We see this seductive fantasy at work among our sisters and brothers on the Christian Right these days—and it’s important to remember that the Christian Right is still part of the body of Christ. That said, the Christian Right in the United States is obsessed with having political power. They want to control Congress, the White House, and the Supreme Court, and turn the U.S. into a “Christian” nation—with their own definition of what it means to be Christian, of course. They are also obsessed with strength, with being strong and appearing strong, because they are afraid to appear weak. Among their fold, especially in their leaders, there’s a clear connection between their obsession with strength, and authoritarianism, and patriarchy, and toxic masculinity, which results in misogyny.
Take, for example, the National Prayer Breakfast in Washington, DC. While the breakfast invites a diverse group of Christians each year, there are strong ties with the Christian Right. The breakfast was organized by a group called The Fellowship, back in 1935. It’s founder Abraham Vereide (1886-1969) said that God told him that Christianity had been getting it wrong for nearly two thousand years by focusing on the down and out. God wanted him to build a movement for the “up and out,” and for “key men” with power to shape whole societies for Jesus.
There have been excellent articles written over the past two weeks exploring the Christian Right’s long-fascination with Vladimir Putin and Russia and even Russian Orthodoxy. There’s a reason why Maria Butina, the Russian spy recently indicted, was at the National Prayer Breakfast last year. The Christian Right respects Putin’s strength, his use of power, they also like his anti-GLBTQ+ agenda. They view Putin and the Orthodox Church as defenders of “Christian civilization” against a secular, decadent West.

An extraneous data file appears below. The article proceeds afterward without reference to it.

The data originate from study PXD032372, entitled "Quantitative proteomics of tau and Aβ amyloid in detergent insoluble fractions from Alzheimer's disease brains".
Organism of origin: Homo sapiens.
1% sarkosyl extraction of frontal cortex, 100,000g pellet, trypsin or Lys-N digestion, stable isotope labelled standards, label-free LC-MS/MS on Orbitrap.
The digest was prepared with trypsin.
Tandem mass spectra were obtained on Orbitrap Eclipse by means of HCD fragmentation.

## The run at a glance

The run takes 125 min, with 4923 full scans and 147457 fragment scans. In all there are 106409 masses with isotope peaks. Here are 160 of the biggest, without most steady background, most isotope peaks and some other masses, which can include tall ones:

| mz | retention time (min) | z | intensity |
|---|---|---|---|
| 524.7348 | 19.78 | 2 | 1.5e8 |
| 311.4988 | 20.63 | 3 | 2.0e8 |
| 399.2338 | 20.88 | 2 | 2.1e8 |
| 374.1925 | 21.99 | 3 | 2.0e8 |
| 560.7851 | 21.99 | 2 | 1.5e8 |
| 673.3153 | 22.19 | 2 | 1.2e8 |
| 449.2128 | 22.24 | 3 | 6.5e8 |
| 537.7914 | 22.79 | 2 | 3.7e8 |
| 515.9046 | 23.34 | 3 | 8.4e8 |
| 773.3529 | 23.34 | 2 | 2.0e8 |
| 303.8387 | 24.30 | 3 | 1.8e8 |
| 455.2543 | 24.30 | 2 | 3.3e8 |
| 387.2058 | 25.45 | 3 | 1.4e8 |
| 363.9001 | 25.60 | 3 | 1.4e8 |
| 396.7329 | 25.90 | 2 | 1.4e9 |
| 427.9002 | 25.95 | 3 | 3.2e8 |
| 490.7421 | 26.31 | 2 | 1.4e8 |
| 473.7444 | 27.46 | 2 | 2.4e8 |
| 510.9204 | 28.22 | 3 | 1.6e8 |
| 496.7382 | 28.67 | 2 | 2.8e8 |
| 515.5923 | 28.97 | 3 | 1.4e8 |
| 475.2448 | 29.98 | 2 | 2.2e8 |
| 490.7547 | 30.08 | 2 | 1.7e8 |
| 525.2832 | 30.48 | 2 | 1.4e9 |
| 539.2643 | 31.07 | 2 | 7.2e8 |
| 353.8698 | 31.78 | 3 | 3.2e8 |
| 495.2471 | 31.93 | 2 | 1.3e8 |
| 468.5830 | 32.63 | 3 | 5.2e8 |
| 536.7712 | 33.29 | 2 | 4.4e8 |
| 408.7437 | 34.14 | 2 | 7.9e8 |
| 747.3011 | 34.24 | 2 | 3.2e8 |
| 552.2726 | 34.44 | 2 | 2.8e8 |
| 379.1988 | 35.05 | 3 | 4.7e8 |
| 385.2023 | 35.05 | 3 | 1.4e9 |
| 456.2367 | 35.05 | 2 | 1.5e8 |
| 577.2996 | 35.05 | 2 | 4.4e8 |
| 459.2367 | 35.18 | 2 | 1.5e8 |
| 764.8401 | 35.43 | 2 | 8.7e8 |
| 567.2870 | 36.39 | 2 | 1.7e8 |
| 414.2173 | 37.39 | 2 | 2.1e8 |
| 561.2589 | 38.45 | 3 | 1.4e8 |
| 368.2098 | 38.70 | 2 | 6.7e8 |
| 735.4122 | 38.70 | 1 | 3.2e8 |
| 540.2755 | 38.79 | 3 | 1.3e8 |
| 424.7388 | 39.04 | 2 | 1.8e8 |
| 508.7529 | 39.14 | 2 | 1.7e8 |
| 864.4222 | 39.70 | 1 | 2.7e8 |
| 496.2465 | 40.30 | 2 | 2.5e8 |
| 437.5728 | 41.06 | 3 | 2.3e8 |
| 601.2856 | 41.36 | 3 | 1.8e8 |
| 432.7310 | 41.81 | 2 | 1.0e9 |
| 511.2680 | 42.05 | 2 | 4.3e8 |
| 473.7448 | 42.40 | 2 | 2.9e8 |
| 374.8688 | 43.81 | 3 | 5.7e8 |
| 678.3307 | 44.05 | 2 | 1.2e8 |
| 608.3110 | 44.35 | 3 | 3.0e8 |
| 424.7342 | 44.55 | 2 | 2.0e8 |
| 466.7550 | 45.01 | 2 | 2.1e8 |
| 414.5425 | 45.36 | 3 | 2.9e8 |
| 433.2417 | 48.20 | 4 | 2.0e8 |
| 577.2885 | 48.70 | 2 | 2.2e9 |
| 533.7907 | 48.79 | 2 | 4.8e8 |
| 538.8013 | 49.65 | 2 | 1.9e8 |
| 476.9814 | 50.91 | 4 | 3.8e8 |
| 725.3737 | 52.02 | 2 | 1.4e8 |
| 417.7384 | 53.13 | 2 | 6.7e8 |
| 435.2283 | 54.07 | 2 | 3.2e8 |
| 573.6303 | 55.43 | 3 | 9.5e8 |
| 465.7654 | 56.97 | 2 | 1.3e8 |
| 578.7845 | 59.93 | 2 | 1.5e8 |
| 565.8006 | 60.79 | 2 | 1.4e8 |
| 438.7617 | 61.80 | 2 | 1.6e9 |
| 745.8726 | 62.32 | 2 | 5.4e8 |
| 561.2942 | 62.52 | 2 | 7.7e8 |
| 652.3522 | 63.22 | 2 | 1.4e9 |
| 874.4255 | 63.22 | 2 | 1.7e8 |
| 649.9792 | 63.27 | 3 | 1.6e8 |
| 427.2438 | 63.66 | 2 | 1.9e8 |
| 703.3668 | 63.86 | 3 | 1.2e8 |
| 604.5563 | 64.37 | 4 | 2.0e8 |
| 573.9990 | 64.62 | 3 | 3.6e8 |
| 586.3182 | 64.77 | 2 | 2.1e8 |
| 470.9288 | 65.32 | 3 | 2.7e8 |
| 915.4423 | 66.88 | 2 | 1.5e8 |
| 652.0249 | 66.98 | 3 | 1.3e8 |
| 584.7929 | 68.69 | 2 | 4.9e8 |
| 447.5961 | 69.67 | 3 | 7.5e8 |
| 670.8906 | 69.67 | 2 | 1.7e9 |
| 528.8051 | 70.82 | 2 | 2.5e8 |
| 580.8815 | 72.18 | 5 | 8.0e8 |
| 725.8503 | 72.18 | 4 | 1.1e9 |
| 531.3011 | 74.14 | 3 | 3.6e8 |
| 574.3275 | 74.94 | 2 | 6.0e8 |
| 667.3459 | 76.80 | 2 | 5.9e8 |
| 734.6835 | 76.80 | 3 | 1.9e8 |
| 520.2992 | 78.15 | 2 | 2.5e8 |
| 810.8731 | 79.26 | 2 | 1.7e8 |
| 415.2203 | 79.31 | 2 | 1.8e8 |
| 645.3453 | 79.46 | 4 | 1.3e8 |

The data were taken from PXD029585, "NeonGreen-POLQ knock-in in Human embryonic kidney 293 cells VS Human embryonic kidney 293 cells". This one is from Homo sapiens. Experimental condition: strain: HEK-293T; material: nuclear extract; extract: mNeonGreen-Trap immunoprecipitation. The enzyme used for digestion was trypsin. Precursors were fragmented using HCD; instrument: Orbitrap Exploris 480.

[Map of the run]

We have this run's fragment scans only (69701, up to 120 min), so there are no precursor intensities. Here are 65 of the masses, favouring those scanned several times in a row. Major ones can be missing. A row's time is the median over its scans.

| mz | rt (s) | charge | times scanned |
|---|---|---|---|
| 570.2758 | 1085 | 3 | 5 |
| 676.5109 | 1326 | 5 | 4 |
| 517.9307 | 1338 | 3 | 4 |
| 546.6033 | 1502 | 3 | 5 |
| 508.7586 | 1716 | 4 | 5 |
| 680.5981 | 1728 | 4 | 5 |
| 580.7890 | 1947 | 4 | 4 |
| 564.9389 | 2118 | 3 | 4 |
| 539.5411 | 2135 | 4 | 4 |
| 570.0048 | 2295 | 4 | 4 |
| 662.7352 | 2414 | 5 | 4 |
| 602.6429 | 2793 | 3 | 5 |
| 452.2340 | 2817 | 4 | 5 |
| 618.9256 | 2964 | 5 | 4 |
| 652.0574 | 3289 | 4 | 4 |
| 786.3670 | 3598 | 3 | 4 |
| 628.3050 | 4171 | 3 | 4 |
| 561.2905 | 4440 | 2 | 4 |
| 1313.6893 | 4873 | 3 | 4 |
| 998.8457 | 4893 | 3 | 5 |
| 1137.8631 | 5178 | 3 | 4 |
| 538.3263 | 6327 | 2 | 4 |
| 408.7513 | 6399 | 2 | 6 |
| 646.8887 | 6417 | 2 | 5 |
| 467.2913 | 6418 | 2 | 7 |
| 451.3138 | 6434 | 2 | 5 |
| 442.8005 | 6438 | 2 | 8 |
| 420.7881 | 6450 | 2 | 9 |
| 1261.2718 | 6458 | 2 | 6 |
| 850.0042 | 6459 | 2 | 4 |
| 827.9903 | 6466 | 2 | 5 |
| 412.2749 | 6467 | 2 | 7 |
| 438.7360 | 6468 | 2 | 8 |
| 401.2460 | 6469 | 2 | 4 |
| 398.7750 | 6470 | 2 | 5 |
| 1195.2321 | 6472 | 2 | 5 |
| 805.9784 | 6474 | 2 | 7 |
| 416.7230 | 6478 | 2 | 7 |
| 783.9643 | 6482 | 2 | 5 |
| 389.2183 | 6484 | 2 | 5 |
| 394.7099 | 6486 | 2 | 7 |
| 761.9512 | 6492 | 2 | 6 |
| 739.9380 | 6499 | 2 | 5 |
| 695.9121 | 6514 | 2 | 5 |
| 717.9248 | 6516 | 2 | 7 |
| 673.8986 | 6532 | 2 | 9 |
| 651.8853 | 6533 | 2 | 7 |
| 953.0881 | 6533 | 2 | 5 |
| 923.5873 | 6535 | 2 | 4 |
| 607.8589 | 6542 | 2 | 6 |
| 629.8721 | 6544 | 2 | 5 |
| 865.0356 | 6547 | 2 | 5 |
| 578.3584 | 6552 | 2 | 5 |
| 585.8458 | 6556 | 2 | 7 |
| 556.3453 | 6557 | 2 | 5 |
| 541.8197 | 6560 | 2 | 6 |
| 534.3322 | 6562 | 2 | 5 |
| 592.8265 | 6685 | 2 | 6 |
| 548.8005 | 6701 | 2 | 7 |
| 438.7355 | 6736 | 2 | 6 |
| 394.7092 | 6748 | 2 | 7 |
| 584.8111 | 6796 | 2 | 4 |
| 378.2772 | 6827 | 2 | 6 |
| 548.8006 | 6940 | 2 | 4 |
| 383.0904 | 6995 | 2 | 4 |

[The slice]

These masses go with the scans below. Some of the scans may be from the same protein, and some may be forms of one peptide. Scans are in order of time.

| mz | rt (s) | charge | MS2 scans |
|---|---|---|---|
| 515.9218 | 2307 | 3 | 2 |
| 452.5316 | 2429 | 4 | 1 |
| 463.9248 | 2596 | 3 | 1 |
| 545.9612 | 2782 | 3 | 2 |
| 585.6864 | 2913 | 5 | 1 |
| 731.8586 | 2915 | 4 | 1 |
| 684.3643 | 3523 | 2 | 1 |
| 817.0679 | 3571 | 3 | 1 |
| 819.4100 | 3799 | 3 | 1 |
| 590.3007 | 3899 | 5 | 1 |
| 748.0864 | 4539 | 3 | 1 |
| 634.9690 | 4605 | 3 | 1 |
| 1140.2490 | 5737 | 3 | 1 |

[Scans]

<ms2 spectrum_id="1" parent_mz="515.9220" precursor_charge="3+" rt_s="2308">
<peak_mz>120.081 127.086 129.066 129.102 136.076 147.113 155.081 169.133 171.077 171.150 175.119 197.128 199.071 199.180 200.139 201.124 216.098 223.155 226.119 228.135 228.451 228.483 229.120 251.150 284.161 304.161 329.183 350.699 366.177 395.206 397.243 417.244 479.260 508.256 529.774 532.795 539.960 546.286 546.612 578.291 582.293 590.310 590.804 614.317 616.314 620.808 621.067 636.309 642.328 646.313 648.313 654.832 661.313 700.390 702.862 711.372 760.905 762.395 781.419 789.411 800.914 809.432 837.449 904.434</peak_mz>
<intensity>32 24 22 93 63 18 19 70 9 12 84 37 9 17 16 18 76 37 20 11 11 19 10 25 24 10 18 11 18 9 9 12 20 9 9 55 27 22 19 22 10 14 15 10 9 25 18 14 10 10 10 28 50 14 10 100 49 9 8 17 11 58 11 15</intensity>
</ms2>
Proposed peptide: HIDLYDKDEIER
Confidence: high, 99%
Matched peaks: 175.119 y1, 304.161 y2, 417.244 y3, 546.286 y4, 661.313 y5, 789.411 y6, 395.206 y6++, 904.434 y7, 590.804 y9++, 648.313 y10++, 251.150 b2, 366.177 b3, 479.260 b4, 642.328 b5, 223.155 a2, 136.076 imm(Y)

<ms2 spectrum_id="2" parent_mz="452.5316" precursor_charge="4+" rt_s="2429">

In 1888, philosopher Friedrich Nietzsche (1844-1900) wrote a scathing polemic against Christianity, titled The Anti-Christ. Son of a Lutheran pastor, Nietzsche saw the nineteenth century expression of Christianity as the source of all that was wrong in the world. He asked, “What is good?—All that heightens the feeling of power, the will to power, power itself in man. What is bad?—All that proceeds from weakness. What is happiness? –The feeling that power increases…Not contentment, but more power; not peace at all, but war; not virtue, but proficiency, … The weak and ill-constituted shall perish: first principle of our philosophy…. What is more harmful than any vice? Active sympathy for the ill-constituted and weak—Christianity.” All this from a man who saw actively caring for the weak in society as a weakness, a weakness that had to be overcome. The weak had to be removed from society. Is it any wonder that Nietzsche was suspicious of democracies and became the poster-child, ironically, for middle-class Protestant Germans that elected Adolf Hitler to power in the 1920s and 1930s?